Saturday, April 18, 2015

4 Activities for National Poetry Month

It's National Poetry Month, so I wanted to share a few of the poetry styles I've been practicing with my history students.


1. Diamante

The power of this type of poem is in the variety of words students need to choose to complete the poem. In particular, the amount of verbs students have to write increases the action in their writing. If you think about it, it's the verbs that put the nouns to work and give ideas more context. Look at the Google Drawing template for the types of words in each line. I learned about this on Read Think Write.

Explorers
Innovative Adventurous 
Plunder Conquer Enslave
European Explorers Connected Hemispheres
Miscegenate Convert Trade
Wealthy Global
Mariners


2. Acrostic

These poems don't have to stop at one word for each letter. Consider how creativity explodes when limitations are placed on the process. For example, the one below includes full sentences with historical analysis, such as cause and effect and chronology or prioritization.
Humans develop technology to migrate into different environments.
Ice age environments change to allow for development of agriculture.
States form out of the food and labor surpluses.
Territories are defined and redefined because of economic and political differences.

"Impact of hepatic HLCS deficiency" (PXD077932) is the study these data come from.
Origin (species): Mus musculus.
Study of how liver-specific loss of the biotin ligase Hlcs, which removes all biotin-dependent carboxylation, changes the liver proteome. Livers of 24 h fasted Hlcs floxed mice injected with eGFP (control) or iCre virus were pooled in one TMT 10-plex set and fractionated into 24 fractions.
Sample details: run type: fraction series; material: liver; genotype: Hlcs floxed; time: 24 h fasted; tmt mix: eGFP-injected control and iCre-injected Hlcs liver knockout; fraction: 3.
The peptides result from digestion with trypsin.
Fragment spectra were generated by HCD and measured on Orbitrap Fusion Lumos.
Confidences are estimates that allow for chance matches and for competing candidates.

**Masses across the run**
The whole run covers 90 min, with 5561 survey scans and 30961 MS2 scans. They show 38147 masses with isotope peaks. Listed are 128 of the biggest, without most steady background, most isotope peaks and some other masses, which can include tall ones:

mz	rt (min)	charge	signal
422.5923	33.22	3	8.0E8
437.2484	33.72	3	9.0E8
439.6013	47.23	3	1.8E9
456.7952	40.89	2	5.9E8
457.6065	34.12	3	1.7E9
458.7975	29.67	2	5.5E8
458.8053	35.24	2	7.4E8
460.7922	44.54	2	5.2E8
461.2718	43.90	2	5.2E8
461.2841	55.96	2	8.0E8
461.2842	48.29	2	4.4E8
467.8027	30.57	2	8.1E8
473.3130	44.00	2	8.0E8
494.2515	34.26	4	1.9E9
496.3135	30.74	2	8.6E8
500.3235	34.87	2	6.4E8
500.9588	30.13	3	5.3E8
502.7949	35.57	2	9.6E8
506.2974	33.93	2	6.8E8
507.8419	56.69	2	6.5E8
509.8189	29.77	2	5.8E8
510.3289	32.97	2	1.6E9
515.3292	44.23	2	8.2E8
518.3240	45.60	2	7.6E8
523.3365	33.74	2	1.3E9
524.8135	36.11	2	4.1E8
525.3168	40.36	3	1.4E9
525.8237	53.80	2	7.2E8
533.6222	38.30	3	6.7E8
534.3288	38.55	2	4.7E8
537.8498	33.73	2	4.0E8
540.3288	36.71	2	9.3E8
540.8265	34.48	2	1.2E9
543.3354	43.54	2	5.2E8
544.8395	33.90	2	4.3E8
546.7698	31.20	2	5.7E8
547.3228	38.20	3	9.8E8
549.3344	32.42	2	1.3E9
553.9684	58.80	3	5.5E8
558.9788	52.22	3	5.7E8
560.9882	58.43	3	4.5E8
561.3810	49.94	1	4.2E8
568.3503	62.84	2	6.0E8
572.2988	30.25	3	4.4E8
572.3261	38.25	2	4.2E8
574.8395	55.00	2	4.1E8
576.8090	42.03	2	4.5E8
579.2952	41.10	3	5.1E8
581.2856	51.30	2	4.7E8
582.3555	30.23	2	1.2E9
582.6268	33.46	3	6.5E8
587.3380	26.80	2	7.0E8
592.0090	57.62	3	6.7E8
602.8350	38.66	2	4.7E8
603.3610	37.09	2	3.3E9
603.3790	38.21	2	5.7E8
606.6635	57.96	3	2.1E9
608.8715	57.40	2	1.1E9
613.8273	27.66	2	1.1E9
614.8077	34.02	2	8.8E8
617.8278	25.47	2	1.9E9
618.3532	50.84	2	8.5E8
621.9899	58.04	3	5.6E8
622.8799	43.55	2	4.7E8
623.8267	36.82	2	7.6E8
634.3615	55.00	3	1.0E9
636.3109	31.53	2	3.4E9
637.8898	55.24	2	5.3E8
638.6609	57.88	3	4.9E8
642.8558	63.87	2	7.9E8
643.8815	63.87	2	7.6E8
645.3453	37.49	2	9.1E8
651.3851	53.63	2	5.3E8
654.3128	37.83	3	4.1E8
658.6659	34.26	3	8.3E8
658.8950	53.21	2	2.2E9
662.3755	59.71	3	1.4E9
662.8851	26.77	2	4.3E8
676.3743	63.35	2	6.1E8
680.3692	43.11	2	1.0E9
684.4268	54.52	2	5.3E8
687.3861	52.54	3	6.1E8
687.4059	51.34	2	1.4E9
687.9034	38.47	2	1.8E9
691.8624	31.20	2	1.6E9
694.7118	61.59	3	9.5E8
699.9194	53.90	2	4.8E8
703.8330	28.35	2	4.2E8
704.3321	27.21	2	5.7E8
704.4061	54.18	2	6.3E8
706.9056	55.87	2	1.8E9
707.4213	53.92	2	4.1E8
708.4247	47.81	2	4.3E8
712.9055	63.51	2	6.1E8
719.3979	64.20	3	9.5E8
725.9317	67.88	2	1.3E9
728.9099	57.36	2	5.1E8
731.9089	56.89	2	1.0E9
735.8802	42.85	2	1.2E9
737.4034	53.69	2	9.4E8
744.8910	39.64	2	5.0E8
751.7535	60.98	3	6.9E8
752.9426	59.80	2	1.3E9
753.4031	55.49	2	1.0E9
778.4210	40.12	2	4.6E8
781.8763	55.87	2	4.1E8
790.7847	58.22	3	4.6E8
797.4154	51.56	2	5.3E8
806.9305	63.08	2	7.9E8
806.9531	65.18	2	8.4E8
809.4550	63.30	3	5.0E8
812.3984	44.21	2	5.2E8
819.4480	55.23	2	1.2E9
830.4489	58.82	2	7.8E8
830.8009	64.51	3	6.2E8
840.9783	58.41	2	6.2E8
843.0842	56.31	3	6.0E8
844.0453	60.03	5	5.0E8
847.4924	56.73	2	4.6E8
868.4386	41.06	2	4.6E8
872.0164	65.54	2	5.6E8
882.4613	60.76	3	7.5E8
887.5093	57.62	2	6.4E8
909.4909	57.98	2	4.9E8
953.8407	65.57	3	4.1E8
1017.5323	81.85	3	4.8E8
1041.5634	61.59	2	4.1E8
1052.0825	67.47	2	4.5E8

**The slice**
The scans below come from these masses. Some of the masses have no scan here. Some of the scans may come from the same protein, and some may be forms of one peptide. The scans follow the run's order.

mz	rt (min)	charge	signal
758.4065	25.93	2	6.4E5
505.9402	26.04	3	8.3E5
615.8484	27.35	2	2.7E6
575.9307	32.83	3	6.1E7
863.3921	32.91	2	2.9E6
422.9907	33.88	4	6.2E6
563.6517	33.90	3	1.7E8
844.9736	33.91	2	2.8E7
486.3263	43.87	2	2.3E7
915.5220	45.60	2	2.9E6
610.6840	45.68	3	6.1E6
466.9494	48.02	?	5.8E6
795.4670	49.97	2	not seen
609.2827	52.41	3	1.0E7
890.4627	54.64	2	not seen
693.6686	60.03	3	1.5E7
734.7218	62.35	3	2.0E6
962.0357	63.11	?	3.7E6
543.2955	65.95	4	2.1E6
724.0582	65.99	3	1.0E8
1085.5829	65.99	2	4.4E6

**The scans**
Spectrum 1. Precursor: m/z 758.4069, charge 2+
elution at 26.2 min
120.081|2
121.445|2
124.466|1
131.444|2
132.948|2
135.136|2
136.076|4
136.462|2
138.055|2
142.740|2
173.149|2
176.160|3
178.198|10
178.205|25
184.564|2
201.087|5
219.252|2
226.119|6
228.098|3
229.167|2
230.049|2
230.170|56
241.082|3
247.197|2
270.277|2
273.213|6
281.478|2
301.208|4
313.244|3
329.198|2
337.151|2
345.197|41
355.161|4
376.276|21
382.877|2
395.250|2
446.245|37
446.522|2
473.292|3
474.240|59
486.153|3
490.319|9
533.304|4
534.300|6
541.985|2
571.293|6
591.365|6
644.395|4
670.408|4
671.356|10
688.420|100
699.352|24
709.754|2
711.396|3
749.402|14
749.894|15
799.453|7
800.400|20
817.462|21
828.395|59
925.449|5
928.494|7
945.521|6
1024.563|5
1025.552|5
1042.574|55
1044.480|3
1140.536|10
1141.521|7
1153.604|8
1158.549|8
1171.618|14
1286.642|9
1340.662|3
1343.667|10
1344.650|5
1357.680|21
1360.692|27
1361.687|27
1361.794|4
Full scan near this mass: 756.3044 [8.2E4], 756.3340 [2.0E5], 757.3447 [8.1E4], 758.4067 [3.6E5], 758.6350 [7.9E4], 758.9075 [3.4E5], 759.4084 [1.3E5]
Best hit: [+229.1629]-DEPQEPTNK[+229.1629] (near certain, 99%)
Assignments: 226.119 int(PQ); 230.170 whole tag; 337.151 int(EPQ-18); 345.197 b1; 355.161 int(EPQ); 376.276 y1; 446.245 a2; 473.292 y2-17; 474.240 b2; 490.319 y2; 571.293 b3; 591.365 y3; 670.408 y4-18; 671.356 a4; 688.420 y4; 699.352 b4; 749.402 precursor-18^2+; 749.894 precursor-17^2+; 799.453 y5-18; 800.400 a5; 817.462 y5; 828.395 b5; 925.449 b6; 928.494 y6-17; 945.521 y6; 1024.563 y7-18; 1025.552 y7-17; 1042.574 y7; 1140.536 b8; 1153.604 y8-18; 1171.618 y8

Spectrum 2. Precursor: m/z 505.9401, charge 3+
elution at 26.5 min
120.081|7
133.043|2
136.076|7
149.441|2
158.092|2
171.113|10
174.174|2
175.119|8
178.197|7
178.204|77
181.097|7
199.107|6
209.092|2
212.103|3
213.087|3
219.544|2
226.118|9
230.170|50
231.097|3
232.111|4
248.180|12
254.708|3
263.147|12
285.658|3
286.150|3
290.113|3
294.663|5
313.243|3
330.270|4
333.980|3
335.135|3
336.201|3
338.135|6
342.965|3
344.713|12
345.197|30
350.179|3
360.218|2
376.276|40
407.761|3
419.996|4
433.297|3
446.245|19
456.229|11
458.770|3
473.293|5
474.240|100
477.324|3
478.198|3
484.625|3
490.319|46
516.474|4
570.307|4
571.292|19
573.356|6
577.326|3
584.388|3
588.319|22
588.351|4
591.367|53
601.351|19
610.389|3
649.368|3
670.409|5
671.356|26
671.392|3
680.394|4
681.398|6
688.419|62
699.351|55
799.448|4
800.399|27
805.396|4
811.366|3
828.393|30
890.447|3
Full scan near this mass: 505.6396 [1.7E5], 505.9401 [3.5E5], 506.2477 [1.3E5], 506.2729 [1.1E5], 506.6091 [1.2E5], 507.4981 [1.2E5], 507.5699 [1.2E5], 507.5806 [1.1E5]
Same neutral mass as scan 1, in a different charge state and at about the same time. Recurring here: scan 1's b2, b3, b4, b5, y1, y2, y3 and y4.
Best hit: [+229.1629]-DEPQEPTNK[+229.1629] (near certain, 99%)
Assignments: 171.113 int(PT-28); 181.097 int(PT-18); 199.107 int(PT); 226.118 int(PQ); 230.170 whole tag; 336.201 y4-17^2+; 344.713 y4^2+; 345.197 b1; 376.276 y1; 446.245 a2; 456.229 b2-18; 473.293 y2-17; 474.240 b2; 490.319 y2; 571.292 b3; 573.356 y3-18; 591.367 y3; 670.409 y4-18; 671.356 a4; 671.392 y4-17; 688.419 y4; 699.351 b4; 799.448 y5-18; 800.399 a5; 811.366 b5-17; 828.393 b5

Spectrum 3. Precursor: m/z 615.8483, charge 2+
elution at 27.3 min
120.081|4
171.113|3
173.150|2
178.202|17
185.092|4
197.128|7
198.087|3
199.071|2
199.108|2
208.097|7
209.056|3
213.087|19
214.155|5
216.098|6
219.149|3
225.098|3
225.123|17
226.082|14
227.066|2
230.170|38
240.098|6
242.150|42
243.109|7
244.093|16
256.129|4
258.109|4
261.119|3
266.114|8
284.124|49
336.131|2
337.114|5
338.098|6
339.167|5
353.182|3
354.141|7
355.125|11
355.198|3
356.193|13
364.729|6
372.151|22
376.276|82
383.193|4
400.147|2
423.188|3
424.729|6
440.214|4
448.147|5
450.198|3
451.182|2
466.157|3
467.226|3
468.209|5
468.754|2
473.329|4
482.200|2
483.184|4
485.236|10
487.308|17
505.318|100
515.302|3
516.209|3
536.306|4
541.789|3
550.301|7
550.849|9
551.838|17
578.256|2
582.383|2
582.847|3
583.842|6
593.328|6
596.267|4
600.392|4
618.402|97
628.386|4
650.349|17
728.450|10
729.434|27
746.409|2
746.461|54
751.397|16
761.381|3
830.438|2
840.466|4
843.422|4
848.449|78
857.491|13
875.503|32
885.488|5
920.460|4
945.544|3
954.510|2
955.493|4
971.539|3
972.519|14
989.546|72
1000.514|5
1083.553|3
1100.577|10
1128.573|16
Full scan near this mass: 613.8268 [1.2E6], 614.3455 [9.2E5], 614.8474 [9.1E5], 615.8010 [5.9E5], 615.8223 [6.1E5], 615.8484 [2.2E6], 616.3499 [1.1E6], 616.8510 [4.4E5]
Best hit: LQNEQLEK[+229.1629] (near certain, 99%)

Oceans are traversed, connecting far away lands through trade and cultural beliefs.
Revolutions in the way people produce and govern shape the modern eras.
Youth learns about the past to understand the process of making choices to solve problems. 

3. Haiku

H. W. Brands write a haiku about history every day or every other day and posts it to his Twitter feed and Facebook page. It's a creative way to use words to learn about history.

Try giving each of your students a different issue related to the same topic. String the haiku poems together to make a class work to share with the school and online communities.

I'm actually going to use Professor Brands' FDR court packing scheme haiku as part of an assessment. The poems could be matched to events or issues. Students could choose one of a few options to write a few sentences explaining the historical relevance.

4. Words That Begin With ... 

This work came out of my attempt to come up with a mnemonic for the issues in the Early Modern Era 1450-1750. Then, my students took it to the next level, blowing my mind.